More and more people are choosing to work remotely, from their homes, from cafes. Is the idea of the office becoming obsolete?
People can work from almost anywhere. But humans are a social animal. People want to work in proximity to other people; to brainstorm and share ideas, to form friendships and create a sense of group identity. And knowledge sharing interactions are a hugely important asset to businesses. We need collaboration spaces to make this happen.
With so much change in workplace design over the last few years, what do you predict offices will look like in the future?
The biggest change will be the focus on people, on their behaviours and preferences.We’re learning how to value a person’s experience and how to make their environment better. We’re questioning what the traditional notion of the workplace is, and we’re on the cusp of what it might be.
For me, the future of the workplace will be socially driven. I predict work hubs are the way forward. By hubs, I mean collaborative spaces for people to connect in a social and creative way, with the flexibility to adapt to different needs and activities. It’s where every element of the design exudes a sense of brand identity for the organisation, a concept that was seeded in my PhD ‘Branded Spaces’. The idea is compelling – it’s still somewhat abstract but it’s where we could be in the near future.
So what would these work hubs look like? How do they work?
It might look like one big café, or a student space at a university. Today’s students could easily study at home, but they increasingly come onto the campus every day to work in different spaces, to complete group work and be near other people. This is how young people are already working, so we need to prepare for when they enter the workplace. How long are we going to be able to chain them down to one desk five days a week? Allowing freedom, choice and independence is essential.
The design of the space is more important than ever. At the moment, most workplaces are simply places to work. But with the rise of flexible working, workplaces need to be ‘sticky’; they need to help people to work to their best potential by offering better opportunities for collaborating and concentrating than anywhere else.
Southern Cross Health Society, Auckland
How can you create and tailor a workplace that will let people reach this potential?
First we recognise that every employee undertakes different activities. People go from writing emails, to having meetings, to writing a report, to working with a team and brainstorming.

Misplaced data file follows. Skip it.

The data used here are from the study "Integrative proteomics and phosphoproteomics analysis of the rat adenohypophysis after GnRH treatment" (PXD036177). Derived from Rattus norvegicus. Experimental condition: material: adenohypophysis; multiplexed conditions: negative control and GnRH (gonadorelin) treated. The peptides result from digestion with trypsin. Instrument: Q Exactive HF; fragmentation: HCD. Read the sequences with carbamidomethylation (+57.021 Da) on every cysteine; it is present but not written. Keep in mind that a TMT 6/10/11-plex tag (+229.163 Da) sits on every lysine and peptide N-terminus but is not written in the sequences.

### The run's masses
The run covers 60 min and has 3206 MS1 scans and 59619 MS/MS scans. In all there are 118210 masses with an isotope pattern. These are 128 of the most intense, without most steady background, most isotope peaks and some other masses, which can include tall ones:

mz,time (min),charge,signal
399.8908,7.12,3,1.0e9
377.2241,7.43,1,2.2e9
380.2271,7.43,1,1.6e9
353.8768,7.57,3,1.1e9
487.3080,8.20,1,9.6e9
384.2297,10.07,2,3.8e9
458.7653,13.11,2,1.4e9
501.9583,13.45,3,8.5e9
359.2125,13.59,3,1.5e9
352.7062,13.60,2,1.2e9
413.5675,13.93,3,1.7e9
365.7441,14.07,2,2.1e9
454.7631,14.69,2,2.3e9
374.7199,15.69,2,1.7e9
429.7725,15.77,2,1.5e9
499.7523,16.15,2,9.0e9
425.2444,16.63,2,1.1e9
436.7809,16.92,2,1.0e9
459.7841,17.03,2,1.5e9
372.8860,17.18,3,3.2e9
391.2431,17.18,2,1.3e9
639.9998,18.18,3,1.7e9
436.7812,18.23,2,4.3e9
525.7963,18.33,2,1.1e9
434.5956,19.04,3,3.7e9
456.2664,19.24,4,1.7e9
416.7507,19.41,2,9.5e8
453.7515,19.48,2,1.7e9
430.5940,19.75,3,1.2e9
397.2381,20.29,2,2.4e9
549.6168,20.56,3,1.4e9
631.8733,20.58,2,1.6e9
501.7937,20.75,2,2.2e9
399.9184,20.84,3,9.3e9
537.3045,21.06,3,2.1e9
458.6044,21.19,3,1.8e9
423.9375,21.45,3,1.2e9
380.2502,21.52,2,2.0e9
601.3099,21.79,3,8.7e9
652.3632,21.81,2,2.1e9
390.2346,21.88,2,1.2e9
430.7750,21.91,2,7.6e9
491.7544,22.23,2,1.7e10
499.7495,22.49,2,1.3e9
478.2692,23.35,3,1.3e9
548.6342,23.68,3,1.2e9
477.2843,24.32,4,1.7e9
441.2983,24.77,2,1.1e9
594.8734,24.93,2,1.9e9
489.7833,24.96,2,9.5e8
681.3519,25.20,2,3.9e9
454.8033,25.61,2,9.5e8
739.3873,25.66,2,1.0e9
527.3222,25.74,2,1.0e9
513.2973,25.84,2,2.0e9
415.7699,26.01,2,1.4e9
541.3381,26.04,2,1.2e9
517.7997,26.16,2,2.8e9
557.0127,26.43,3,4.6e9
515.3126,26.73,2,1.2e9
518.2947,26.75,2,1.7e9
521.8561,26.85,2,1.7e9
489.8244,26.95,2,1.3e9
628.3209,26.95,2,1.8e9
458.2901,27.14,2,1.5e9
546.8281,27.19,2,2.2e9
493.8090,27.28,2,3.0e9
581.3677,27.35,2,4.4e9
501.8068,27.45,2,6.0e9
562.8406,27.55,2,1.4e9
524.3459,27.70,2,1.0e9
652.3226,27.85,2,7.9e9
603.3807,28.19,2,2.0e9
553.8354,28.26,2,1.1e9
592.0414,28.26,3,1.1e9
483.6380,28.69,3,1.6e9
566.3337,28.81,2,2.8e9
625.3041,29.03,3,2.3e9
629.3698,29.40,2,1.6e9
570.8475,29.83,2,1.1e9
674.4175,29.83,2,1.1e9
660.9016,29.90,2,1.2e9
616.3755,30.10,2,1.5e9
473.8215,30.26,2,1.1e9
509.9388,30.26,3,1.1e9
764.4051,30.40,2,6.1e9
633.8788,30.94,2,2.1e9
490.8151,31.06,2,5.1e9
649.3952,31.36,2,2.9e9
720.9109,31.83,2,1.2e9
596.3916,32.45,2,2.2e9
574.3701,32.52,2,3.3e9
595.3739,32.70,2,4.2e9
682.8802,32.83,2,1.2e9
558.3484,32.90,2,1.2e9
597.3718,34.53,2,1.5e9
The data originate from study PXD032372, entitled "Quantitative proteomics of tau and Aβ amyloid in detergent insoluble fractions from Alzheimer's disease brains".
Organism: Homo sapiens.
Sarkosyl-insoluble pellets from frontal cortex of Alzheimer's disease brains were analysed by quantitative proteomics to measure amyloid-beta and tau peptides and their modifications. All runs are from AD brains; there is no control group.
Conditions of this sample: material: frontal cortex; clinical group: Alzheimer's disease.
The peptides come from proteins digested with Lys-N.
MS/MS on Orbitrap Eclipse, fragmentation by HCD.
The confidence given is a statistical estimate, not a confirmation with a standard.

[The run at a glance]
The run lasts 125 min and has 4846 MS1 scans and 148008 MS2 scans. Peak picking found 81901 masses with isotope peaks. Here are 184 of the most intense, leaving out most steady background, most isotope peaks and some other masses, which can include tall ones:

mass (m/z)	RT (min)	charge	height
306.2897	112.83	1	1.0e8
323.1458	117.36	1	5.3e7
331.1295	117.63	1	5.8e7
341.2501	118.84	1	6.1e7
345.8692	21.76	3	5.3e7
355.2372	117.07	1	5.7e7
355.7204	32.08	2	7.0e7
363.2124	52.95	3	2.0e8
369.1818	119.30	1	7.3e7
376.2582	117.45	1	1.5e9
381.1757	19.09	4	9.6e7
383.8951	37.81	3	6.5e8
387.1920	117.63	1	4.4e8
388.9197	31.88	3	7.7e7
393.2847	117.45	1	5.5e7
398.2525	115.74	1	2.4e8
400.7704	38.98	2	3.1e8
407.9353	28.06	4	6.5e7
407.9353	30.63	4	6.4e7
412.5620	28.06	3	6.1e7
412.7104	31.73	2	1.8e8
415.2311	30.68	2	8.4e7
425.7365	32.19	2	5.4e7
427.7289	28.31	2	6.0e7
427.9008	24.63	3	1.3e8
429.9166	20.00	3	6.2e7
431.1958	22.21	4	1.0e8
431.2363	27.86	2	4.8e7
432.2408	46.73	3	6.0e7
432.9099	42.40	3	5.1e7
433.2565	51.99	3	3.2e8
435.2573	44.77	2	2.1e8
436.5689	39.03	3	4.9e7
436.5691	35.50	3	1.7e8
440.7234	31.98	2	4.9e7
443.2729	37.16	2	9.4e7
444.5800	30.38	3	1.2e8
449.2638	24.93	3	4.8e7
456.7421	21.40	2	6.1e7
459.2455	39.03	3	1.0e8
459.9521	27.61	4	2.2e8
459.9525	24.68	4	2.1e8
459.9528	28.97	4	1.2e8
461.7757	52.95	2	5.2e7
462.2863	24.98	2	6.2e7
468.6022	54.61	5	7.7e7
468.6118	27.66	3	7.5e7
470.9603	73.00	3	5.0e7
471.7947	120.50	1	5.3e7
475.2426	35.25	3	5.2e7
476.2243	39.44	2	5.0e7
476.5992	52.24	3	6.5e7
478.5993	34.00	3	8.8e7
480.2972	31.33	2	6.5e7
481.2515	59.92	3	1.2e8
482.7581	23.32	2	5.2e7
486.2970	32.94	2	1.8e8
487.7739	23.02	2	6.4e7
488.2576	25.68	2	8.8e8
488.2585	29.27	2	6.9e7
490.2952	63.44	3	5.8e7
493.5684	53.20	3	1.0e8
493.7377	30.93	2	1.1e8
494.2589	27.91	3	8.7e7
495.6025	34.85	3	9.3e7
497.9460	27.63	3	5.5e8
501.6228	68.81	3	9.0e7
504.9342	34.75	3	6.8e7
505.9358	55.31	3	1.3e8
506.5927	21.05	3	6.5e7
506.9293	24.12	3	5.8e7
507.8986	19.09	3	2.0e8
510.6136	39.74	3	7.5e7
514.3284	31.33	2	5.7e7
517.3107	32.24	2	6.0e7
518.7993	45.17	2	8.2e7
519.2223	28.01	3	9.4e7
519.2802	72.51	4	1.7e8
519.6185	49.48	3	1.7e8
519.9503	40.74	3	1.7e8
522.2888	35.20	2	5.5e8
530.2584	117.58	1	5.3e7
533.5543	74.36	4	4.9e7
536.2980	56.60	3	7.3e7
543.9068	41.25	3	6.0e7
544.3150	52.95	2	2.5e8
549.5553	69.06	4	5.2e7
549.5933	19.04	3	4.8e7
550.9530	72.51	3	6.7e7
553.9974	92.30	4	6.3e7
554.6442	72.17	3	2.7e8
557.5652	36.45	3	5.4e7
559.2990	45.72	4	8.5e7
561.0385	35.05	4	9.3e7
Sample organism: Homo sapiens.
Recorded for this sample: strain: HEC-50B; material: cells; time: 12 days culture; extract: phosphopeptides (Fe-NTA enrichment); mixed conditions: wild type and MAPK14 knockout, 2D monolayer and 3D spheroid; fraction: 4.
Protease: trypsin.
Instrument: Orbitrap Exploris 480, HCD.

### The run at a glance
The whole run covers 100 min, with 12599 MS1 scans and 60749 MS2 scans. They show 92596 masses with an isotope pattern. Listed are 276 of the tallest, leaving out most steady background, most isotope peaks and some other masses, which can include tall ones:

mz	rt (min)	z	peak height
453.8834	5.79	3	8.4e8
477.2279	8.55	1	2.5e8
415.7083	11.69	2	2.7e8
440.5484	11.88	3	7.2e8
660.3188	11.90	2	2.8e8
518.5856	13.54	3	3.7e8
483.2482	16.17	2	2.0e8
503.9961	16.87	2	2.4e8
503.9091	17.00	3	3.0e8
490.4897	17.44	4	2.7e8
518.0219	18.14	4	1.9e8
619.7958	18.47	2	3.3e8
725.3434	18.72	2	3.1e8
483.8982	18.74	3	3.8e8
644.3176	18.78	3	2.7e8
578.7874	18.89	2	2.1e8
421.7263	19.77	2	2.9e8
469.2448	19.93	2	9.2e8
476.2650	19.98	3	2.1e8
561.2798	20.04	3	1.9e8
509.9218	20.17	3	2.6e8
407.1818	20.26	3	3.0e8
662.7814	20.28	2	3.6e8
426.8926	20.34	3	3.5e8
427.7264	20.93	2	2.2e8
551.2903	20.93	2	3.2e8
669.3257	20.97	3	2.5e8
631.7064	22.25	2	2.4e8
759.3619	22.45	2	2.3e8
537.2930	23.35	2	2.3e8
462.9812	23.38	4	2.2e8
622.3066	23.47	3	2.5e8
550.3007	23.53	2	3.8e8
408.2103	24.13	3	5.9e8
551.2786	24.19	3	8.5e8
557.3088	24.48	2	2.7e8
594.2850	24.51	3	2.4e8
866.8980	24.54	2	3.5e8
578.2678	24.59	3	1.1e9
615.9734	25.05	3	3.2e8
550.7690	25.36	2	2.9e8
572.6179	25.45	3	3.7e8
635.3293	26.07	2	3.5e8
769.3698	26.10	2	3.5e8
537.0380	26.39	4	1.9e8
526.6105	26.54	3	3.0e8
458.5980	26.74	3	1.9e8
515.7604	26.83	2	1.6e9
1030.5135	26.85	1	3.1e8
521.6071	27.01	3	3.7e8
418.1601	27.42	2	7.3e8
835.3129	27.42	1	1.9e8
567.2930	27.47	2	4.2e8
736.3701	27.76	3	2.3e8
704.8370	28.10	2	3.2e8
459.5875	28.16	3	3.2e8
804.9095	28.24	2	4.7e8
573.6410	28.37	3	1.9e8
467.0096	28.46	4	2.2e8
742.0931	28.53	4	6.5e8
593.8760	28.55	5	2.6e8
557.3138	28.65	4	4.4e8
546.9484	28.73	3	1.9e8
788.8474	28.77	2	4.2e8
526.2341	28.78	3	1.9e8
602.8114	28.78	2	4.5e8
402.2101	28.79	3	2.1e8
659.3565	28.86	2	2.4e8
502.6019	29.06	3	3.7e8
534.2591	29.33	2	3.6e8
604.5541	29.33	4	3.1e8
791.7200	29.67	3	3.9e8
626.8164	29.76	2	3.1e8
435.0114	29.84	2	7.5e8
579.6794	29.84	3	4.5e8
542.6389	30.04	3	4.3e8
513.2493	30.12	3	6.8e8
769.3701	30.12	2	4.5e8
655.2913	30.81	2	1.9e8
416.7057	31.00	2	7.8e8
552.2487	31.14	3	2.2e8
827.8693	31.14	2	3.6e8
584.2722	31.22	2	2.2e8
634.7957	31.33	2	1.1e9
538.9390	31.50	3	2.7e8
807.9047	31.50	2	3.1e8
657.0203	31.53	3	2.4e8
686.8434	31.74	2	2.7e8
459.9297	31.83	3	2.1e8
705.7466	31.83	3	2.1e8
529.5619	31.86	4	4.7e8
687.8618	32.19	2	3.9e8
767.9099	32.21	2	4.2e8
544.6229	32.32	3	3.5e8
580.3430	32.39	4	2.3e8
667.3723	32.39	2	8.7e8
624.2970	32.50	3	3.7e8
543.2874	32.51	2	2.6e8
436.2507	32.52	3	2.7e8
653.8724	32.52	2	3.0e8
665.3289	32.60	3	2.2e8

Creating an ideal workplace design is about understanding all those activities and shaping spaces to meet those different needs. It’s called an activity based workplace. It means people have the freedom to move to spaces optimised for these different tasks, rather than stay in the same space all the time.
An employee can come in and chose the space they feel they would work best in on that particular day. That choice will hopefully increase their productivity - they’d feel like they had a good productive day, and leave more satisfied each evening. The organisation wins because they’d have a more productive and satisfied employee.
That’s activity based workplaces in a nut-shell. It’s a significant change to how we think about and design workplaces, how we understand the requirements. And New Zealand and Australian businesses are really leading this global change – the rest of the world is looking to see what’s happening down here.
Will this change how we do business?
By moving around, people get to know each other more. I’ve done post-occupancy evaluations for these types of environments, and that’s been the biggest outcome. There’s better connection across different departments and teams – rather than just interacting with people at surrounding desks all day. And that’s hugely important for business. It’s not just for employee well-being, but it’s also to generate new ideas.
It’s also good for businesses during economic fluctuations. Activity based workplaces can flex with changing employee numbers, because you can fit more or less people in the same amount of space. It provides a huge amount of flexibility; you’re not locked into as rigid desk space requirements as traditional environments. It helps solve the issues with employee churn. Commercial real estate is expensive here, so the less impact staff fluctuations have on real estate needs, the better.
But what about people who like to take ownership of their space? Such flexibility might not be ideal for everybody.
There’s a middle ground. You might still create a workplace that has a great deal of choice, but you can still allow people to work in one space at any time. We call that a hybrid model. You still have your home base, a place where you put your bag, but rather than a big L-shaped work station, you’d have a smaller desk.
But then there’d be other spaces to work in too. You’ll maybe have quiet rooms, where you can go close the doors and have a half hour phone conversation with a client if you don’t want to interrupt people. But then you might have collaborative tables and video conferencing areas. Many businesses are attracted to this model.
The reality is that every business is different. So there’s no one right model for everyone – it’s about tailoring a workplace for each individual organisation. In doing so, the final workspace will be more responsive, to help support the corporate objective, and lead to greater satisfaction, productivity and creativity for its people. That’s the difference great workplace design can make.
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